That’s probably the best-known CrossFit certification there is. Becoming a Level 4 CrossFit trainer, it doesn’t happen overnight. You’re someone who is intimately involved with the training methodology, the proliferation of it, the teaching of it, explain some of those levels — Level 2, 3, 4

I met a lot of Level 1 trainers in my life. I got my Level 1 certification. I met a lot of Level 2 trainers, but you’re not meeting a Level 3 and 4 CrossFit trainer every day. What are some differentiations there?

Pat BarberPat Barber

On a basic level, it’s just an intimacy with the knowledge. Anything that you do to any degree, you’re going to have a certain level of understanding. The more time you spend in it, as long as your eyes are open, you’re going to get a deeper and deeper level of understanding of the knowledge.

In reality, to be an effective trainer, you need very little overall information. You don’t need too much other than you need to know this is what hurts people. This is what doesn’t hurt people. Then, some basic communication skills, and you can be incredibly effective as a personal trainer, as well as a group coach.

To really be next level, you have to continue to build that knowledge base and get that experience. That, for me, was forced on me slowly, through osmosis, I was around it so often that it’d be like someone would ask me a deeper question. I’d have an answer to it rather than being like, “Oh. I actually do know what I’m talking about here.”

Level 1, it’s the base. It’s the kernel of knowledge that is all of the CrossFit methodology, as well as the deeper reasons why people do what they do in the CrossFit space. That being said, it is a stepping stone to other things. Even if you take a Level 1 20 times, there’s still new information you pick up every single time you’re taking.

I teach nearly every weekend. Out here, a new coach will say something slightly different, and I’ll be like, “Oh.” It’ll change perspective on that one component. It is the initial kernel that allows you to then plant that and then grow more information and knowledge from there. That’s pretty broad.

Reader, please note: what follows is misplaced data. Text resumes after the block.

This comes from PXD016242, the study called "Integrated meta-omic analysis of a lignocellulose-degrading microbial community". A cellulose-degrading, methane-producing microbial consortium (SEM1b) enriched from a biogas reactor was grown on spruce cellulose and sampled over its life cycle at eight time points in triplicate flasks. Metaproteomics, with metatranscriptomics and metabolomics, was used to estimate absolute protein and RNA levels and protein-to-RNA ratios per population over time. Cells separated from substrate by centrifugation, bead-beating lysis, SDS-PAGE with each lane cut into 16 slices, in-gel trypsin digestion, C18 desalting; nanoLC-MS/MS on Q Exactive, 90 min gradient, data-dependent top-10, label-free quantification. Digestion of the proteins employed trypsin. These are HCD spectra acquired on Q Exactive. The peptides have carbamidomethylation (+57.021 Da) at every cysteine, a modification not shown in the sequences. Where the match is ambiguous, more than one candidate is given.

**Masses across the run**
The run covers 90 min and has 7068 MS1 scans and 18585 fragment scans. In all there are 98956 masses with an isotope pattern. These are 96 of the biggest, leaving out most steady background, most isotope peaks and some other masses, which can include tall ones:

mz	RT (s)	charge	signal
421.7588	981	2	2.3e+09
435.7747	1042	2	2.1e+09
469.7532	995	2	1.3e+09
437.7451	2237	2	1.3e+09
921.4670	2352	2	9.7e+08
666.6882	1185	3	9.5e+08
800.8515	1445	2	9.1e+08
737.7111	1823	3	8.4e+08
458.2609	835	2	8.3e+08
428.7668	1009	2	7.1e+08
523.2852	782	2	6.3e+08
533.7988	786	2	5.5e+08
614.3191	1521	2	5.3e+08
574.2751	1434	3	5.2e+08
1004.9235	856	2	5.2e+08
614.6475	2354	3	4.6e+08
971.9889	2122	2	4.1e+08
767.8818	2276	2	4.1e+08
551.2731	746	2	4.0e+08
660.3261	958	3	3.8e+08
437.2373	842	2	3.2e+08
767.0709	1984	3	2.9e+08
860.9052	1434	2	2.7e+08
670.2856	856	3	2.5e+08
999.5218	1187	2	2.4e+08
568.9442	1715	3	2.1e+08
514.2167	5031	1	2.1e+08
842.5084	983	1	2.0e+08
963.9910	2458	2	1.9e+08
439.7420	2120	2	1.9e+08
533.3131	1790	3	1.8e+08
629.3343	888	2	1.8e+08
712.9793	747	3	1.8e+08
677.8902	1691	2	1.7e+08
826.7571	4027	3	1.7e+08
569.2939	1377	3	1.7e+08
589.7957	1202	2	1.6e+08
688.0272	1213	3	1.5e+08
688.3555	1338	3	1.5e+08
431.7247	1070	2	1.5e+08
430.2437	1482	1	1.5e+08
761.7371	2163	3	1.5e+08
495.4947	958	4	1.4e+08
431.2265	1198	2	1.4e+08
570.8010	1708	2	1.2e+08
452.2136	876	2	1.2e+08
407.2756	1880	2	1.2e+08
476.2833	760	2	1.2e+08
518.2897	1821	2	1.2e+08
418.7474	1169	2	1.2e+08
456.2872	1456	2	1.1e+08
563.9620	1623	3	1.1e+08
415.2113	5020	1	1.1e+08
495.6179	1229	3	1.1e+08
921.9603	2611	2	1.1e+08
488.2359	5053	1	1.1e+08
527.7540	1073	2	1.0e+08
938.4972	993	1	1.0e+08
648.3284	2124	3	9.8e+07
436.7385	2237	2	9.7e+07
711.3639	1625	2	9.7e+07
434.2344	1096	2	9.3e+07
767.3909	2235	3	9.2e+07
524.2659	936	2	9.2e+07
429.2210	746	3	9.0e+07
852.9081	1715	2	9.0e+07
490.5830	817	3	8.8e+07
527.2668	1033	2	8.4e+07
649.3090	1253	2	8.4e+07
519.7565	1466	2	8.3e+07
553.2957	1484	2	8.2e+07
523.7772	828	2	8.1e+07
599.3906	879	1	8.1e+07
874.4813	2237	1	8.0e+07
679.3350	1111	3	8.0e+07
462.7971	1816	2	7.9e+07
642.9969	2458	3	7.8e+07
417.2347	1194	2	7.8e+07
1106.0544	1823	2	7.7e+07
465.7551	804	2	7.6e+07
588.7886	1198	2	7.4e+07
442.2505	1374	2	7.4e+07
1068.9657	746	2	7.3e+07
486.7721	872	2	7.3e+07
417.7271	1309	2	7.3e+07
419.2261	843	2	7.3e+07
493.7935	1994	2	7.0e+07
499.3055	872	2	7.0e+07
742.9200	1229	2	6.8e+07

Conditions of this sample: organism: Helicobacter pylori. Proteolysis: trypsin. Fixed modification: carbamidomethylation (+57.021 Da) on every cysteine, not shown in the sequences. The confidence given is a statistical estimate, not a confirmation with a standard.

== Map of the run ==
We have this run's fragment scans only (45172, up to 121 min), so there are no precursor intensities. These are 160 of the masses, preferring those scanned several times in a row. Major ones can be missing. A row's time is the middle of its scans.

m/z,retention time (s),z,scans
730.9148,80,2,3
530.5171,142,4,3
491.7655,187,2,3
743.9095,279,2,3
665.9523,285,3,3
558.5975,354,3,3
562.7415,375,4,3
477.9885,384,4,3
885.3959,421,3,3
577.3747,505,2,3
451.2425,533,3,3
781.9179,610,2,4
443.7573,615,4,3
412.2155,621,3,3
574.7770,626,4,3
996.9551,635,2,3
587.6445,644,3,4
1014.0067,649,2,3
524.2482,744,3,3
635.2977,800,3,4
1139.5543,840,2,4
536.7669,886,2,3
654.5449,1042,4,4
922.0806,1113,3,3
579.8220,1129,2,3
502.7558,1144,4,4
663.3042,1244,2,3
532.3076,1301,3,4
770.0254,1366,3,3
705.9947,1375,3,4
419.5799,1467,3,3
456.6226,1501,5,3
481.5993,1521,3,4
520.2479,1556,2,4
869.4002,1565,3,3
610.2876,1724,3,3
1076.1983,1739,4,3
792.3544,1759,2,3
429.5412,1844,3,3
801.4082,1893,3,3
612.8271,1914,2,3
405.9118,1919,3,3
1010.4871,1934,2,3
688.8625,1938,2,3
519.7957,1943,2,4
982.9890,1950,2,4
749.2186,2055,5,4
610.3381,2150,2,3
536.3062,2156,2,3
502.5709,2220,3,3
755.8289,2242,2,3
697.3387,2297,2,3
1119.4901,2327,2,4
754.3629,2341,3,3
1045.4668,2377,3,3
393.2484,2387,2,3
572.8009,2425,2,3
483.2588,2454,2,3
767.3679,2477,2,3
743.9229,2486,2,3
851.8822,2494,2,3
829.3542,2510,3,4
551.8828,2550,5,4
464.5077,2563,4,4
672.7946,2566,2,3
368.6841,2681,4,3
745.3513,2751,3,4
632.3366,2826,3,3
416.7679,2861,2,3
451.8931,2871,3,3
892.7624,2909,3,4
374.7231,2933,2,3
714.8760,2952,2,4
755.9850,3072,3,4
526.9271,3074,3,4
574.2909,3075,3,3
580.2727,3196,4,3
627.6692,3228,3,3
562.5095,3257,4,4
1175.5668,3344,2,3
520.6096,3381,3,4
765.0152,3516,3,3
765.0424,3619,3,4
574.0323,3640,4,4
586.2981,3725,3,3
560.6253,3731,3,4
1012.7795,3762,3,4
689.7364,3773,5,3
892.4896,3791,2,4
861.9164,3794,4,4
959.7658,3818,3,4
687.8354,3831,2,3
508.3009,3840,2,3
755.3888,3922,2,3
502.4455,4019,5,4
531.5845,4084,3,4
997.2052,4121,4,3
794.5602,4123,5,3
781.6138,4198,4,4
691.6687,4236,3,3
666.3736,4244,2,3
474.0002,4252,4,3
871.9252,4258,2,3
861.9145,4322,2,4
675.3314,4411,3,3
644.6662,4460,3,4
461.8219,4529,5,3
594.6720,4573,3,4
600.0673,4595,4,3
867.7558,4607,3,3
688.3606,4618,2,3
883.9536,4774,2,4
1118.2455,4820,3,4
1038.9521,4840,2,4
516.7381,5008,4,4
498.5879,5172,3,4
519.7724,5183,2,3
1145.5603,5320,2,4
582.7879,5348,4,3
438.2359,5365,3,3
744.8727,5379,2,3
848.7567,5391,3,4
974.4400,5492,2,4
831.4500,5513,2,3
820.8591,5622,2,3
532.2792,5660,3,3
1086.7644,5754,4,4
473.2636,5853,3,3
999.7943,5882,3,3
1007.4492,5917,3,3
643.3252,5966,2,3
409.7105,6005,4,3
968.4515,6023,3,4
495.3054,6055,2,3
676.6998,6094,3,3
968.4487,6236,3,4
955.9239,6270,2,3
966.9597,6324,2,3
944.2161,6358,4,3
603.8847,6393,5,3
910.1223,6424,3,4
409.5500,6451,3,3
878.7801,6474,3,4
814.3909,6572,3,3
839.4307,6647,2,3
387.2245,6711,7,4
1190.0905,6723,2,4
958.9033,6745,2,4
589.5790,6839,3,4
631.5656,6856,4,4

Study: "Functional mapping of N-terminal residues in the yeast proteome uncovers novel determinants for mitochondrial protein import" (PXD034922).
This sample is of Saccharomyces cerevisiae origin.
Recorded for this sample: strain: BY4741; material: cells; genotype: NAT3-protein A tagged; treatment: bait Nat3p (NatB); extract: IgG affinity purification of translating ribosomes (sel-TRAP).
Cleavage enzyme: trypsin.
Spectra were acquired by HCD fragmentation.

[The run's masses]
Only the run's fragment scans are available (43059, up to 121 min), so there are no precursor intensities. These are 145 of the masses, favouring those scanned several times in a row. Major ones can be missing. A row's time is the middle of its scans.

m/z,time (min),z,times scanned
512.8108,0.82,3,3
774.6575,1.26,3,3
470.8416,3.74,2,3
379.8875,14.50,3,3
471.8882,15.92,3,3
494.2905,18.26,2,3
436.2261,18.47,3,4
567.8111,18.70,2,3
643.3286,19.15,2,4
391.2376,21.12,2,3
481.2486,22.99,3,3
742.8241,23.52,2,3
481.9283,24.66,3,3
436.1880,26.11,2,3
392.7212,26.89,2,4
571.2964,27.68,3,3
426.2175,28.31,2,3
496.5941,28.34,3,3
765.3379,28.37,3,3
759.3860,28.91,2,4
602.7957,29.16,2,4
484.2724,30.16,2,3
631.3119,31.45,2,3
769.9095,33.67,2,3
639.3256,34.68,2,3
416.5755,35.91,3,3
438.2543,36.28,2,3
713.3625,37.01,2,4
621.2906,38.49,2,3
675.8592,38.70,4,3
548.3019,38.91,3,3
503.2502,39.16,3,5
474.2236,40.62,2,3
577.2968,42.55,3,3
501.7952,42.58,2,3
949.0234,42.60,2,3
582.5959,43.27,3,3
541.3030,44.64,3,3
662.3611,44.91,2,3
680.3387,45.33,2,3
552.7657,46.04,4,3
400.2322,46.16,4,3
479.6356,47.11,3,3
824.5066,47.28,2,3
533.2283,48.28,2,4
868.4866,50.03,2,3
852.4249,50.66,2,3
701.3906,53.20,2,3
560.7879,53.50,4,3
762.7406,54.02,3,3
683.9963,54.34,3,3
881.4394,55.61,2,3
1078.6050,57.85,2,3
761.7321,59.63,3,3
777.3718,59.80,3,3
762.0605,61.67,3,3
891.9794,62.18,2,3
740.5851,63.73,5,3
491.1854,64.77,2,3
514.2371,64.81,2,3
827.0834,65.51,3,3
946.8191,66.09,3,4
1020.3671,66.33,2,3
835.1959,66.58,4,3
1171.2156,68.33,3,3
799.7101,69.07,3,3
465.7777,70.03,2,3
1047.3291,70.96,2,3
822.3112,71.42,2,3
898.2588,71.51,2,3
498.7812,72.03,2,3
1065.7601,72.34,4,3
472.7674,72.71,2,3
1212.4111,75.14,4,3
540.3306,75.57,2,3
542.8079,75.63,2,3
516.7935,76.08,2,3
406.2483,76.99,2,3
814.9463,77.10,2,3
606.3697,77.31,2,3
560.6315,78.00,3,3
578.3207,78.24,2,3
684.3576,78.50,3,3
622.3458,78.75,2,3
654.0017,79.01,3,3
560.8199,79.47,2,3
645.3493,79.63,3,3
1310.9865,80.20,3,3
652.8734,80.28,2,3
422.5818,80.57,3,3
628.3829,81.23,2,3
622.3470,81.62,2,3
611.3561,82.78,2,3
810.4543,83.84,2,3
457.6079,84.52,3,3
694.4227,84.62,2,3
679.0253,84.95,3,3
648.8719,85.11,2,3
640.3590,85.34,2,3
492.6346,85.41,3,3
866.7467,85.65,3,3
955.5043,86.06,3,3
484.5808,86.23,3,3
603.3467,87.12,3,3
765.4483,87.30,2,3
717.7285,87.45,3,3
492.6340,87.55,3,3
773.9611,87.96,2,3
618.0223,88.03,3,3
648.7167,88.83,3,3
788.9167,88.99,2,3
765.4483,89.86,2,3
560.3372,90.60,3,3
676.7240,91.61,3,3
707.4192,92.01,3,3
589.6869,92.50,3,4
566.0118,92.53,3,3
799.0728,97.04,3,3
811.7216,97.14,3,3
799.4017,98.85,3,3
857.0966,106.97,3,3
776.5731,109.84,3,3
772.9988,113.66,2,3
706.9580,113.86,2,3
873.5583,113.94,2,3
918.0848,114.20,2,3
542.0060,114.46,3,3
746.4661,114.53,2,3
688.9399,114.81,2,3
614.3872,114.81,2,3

Then, Level 2 is more a commentary on how someone’s coaching ability currently is. The Level 2 is more hands-on. You’ve got a much smaller group of people. You sit down, and you have them coach back and forth amongst each other. You evaluate their coaching ability.

Yes, it’s using the CrossFit methodology, and yes, it’s using CrossFit principals and standards, but it’s also how effective are you at your current level as a coach. It’s one of my favorite offerings that CrossFit has is the Level 2 because it’s become far less subjective and more objective over the years.

There’s a certain level of subjectivity to effectiveness. At the same time, when you watch somebody coach somebody else, you can see whether or not they get it or not. There’s general things that tend to work really well amongst huge numbers of people, and that’s what’s taught at Level 2. It’s a fantastic course.

Then, the Level 3 is simply at test. That’s an expansion of CrossFit knowledge. It’s three and a half-hour, four-hour test that you just go to a place. You sit down, and you take a test. It’s depth of knowledge, just overly detailed tricky ways of asking questions. It’s just do you really know it?

Generally, the way I tell people to study for that is study all the material and then try to explain it to a four-year-old. If you can explain the material that you’ve studied to a four-year-old, that means you’ve internalized it.

If you’ve just got the surface level, like just the words that are being said and you don’t know what that means and how to put it into context, a Level 3 is a difficult test for you.

In the Level 4 is just being launched. The current Level 4 is going to be basically, I do believe, an evaluation of your coaching ability similar to a Level 2, but without a course attached to it. Where you just show up, you teach a class, and they have these checkmarks that they can make sure you’re an effective coach.

They get multiple coaches to evaluate you in a real-time setting.

The Level 4 that I have is grandfathered in from the old Level 2. The old Level 2 was initially an evaluated thing where you just showed up, and you got really aggressive feedback throughout the course of two days. On the second day, all they did was evaluate you all day. You had multiple coaches do it. They would all go sit in a room.